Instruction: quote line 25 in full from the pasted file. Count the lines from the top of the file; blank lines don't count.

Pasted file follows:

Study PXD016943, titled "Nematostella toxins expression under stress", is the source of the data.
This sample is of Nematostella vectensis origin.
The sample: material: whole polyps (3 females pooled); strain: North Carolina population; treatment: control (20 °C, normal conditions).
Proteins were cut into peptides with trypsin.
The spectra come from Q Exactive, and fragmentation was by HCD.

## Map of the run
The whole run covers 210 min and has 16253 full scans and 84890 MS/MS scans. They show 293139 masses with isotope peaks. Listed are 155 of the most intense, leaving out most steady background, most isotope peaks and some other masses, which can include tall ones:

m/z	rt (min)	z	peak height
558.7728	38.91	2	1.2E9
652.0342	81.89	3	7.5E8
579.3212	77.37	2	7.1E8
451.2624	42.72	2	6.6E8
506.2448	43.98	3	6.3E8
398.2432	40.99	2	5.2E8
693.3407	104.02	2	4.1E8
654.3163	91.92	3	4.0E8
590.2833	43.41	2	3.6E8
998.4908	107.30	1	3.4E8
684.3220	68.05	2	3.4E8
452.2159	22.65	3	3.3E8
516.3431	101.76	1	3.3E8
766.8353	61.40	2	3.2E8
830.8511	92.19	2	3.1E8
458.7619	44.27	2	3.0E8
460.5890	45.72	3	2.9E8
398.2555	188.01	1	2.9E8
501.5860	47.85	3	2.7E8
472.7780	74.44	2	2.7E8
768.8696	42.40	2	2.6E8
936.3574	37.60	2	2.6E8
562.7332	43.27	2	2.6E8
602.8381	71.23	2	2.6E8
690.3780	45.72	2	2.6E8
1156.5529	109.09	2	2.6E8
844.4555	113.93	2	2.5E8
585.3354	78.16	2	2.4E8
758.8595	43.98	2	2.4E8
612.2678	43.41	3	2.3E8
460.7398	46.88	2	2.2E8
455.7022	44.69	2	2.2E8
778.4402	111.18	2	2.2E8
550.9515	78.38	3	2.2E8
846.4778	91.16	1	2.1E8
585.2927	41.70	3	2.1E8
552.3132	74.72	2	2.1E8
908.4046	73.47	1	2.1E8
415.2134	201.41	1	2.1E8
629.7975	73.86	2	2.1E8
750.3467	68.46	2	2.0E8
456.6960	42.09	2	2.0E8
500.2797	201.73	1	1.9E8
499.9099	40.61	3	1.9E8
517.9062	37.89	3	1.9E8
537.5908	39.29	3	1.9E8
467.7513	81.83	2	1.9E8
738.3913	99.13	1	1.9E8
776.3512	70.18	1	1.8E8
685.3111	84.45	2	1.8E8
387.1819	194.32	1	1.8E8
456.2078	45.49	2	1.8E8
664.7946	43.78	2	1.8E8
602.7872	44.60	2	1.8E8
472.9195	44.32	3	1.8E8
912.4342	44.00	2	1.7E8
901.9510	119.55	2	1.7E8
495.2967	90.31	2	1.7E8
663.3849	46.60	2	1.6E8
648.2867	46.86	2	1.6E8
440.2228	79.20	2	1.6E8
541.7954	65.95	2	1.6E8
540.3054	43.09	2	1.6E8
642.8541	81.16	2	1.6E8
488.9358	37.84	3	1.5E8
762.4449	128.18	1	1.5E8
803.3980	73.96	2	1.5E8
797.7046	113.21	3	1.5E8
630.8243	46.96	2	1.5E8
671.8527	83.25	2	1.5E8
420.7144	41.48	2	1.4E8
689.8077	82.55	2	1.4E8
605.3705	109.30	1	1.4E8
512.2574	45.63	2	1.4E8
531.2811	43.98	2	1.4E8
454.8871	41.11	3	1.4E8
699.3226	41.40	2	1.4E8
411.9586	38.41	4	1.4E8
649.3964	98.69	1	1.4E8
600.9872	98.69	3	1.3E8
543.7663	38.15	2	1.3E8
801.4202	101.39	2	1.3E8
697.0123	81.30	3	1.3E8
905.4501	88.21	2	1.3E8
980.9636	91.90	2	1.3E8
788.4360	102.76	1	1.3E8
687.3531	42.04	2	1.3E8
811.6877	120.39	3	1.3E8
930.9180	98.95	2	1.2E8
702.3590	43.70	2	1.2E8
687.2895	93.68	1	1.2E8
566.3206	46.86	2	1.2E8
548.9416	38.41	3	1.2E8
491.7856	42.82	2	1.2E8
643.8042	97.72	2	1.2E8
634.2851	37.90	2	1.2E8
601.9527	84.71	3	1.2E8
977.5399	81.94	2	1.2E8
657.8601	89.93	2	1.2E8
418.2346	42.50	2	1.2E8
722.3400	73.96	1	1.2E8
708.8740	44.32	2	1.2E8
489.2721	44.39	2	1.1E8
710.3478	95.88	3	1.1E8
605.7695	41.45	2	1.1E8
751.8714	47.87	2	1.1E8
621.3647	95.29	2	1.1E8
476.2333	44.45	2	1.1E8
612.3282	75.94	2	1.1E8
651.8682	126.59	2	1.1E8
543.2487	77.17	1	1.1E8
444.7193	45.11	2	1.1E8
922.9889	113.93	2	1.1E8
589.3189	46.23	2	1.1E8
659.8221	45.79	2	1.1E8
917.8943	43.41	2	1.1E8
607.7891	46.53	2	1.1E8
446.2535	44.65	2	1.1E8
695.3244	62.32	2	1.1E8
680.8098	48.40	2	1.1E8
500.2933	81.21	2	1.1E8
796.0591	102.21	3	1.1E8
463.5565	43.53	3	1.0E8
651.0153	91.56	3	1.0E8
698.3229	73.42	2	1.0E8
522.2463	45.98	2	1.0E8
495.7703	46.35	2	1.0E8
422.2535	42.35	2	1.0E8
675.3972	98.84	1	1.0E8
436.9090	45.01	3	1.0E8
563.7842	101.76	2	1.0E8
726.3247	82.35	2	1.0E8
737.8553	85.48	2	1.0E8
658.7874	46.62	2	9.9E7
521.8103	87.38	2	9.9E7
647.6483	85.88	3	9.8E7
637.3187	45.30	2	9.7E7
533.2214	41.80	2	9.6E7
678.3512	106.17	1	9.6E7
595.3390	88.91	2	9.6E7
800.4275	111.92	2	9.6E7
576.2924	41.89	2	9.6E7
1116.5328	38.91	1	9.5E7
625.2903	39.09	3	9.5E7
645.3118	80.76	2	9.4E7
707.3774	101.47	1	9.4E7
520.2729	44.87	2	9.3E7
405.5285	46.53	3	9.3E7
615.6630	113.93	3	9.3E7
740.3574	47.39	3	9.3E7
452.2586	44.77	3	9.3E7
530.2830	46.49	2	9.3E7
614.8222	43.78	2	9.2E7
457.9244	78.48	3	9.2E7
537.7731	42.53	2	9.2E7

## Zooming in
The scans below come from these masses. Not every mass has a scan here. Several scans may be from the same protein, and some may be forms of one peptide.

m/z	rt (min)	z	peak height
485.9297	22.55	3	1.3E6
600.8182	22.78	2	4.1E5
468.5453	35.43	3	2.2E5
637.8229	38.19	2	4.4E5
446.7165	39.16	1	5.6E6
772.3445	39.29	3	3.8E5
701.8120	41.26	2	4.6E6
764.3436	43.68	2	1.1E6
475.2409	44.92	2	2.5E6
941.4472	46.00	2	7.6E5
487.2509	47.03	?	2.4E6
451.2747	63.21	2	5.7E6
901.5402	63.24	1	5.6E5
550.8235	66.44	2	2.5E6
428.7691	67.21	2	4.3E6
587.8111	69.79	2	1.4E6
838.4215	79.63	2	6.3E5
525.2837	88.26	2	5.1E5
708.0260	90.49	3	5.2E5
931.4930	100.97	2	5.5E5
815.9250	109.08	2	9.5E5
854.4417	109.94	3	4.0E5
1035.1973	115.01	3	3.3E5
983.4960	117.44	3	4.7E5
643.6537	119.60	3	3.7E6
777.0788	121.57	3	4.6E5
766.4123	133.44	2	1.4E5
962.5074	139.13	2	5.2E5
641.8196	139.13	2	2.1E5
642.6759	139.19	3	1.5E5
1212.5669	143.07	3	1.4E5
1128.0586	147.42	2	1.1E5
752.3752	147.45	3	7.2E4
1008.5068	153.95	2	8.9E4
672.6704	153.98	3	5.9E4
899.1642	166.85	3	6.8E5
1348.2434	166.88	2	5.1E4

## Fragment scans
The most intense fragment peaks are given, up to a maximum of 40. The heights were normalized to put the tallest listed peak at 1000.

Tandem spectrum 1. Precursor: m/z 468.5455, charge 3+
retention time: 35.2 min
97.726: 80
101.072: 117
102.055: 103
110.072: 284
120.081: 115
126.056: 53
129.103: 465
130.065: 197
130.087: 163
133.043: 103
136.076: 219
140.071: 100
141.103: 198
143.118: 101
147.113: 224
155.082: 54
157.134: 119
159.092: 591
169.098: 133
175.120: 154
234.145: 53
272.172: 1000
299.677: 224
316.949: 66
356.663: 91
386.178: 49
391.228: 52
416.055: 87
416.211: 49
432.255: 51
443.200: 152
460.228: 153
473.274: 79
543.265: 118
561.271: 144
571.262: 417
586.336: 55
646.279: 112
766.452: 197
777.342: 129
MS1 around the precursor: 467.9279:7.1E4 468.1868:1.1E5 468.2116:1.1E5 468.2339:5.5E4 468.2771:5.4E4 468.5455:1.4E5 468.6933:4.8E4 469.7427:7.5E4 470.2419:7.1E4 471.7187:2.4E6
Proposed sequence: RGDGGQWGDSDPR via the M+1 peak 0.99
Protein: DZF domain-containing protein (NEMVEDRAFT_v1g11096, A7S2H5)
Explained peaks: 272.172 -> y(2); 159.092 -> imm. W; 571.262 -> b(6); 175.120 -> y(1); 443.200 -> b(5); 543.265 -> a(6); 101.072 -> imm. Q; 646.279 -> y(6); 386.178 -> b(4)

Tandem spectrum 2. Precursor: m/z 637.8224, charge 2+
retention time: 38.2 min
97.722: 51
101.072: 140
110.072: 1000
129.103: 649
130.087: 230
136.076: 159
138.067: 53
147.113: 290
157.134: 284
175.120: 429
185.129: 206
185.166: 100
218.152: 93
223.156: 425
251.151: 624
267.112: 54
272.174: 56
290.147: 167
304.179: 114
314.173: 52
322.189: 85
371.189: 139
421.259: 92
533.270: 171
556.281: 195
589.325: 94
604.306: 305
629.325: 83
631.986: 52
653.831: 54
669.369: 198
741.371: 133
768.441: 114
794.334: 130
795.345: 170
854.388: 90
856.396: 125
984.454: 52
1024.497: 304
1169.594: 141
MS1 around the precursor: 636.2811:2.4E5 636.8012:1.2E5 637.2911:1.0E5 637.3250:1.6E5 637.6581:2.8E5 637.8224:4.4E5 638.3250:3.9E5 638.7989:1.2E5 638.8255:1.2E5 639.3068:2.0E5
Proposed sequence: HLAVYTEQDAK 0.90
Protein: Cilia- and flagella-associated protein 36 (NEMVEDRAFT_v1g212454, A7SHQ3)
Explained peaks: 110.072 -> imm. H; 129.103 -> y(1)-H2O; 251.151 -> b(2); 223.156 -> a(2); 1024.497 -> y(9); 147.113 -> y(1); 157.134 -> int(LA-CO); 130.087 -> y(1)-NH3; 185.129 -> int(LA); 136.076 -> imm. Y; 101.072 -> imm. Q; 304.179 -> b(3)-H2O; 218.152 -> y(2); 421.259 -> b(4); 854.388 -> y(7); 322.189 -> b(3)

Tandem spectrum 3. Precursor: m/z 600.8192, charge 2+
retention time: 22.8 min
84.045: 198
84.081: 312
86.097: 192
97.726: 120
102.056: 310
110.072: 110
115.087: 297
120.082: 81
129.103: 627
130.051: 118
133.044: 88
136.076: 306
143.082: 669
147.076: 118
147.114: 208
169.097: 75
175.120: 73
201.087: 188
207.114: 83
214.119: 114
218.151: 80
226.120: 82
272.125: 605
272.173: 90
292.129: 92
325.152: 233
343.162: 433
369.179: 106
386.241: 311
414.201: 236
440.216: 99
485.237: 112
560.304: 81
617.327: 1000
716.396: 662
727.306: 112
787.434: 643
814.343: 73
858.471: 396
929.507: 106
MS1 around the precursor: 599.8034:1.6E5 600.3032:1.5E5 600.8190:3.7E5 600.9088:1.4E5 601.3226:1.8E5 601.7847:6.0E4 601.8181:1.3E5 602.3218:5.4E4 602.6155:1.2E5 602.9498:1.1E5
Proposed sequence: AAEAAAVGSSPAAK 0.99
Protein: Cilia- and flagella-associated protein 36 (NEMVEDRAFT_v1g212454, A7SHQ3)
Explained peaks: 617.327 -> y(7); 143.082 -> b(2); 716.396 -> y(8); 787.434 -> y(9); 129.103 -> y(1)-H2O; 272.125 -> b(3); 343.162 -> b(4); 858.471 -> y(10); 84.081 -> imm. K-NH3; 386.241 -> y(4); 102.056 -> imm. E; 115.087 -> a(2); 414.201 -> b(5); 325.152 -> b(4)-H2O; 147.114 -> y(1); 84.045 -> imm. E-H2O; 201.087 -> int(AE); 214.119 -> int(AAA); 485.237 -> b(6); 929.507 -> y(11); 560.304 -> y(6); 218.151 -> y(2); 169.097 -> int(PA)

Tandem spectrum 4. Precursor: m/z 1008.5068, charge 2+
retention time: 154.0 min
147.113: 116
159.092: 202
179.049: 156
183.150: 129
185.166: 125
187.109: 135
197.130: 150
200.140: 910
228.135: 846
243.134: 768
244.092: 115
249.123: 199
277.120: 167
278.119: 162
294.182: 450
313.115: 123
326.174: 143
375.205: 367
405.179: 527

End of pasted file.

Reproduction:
460.5890	45.72	3	2.9E8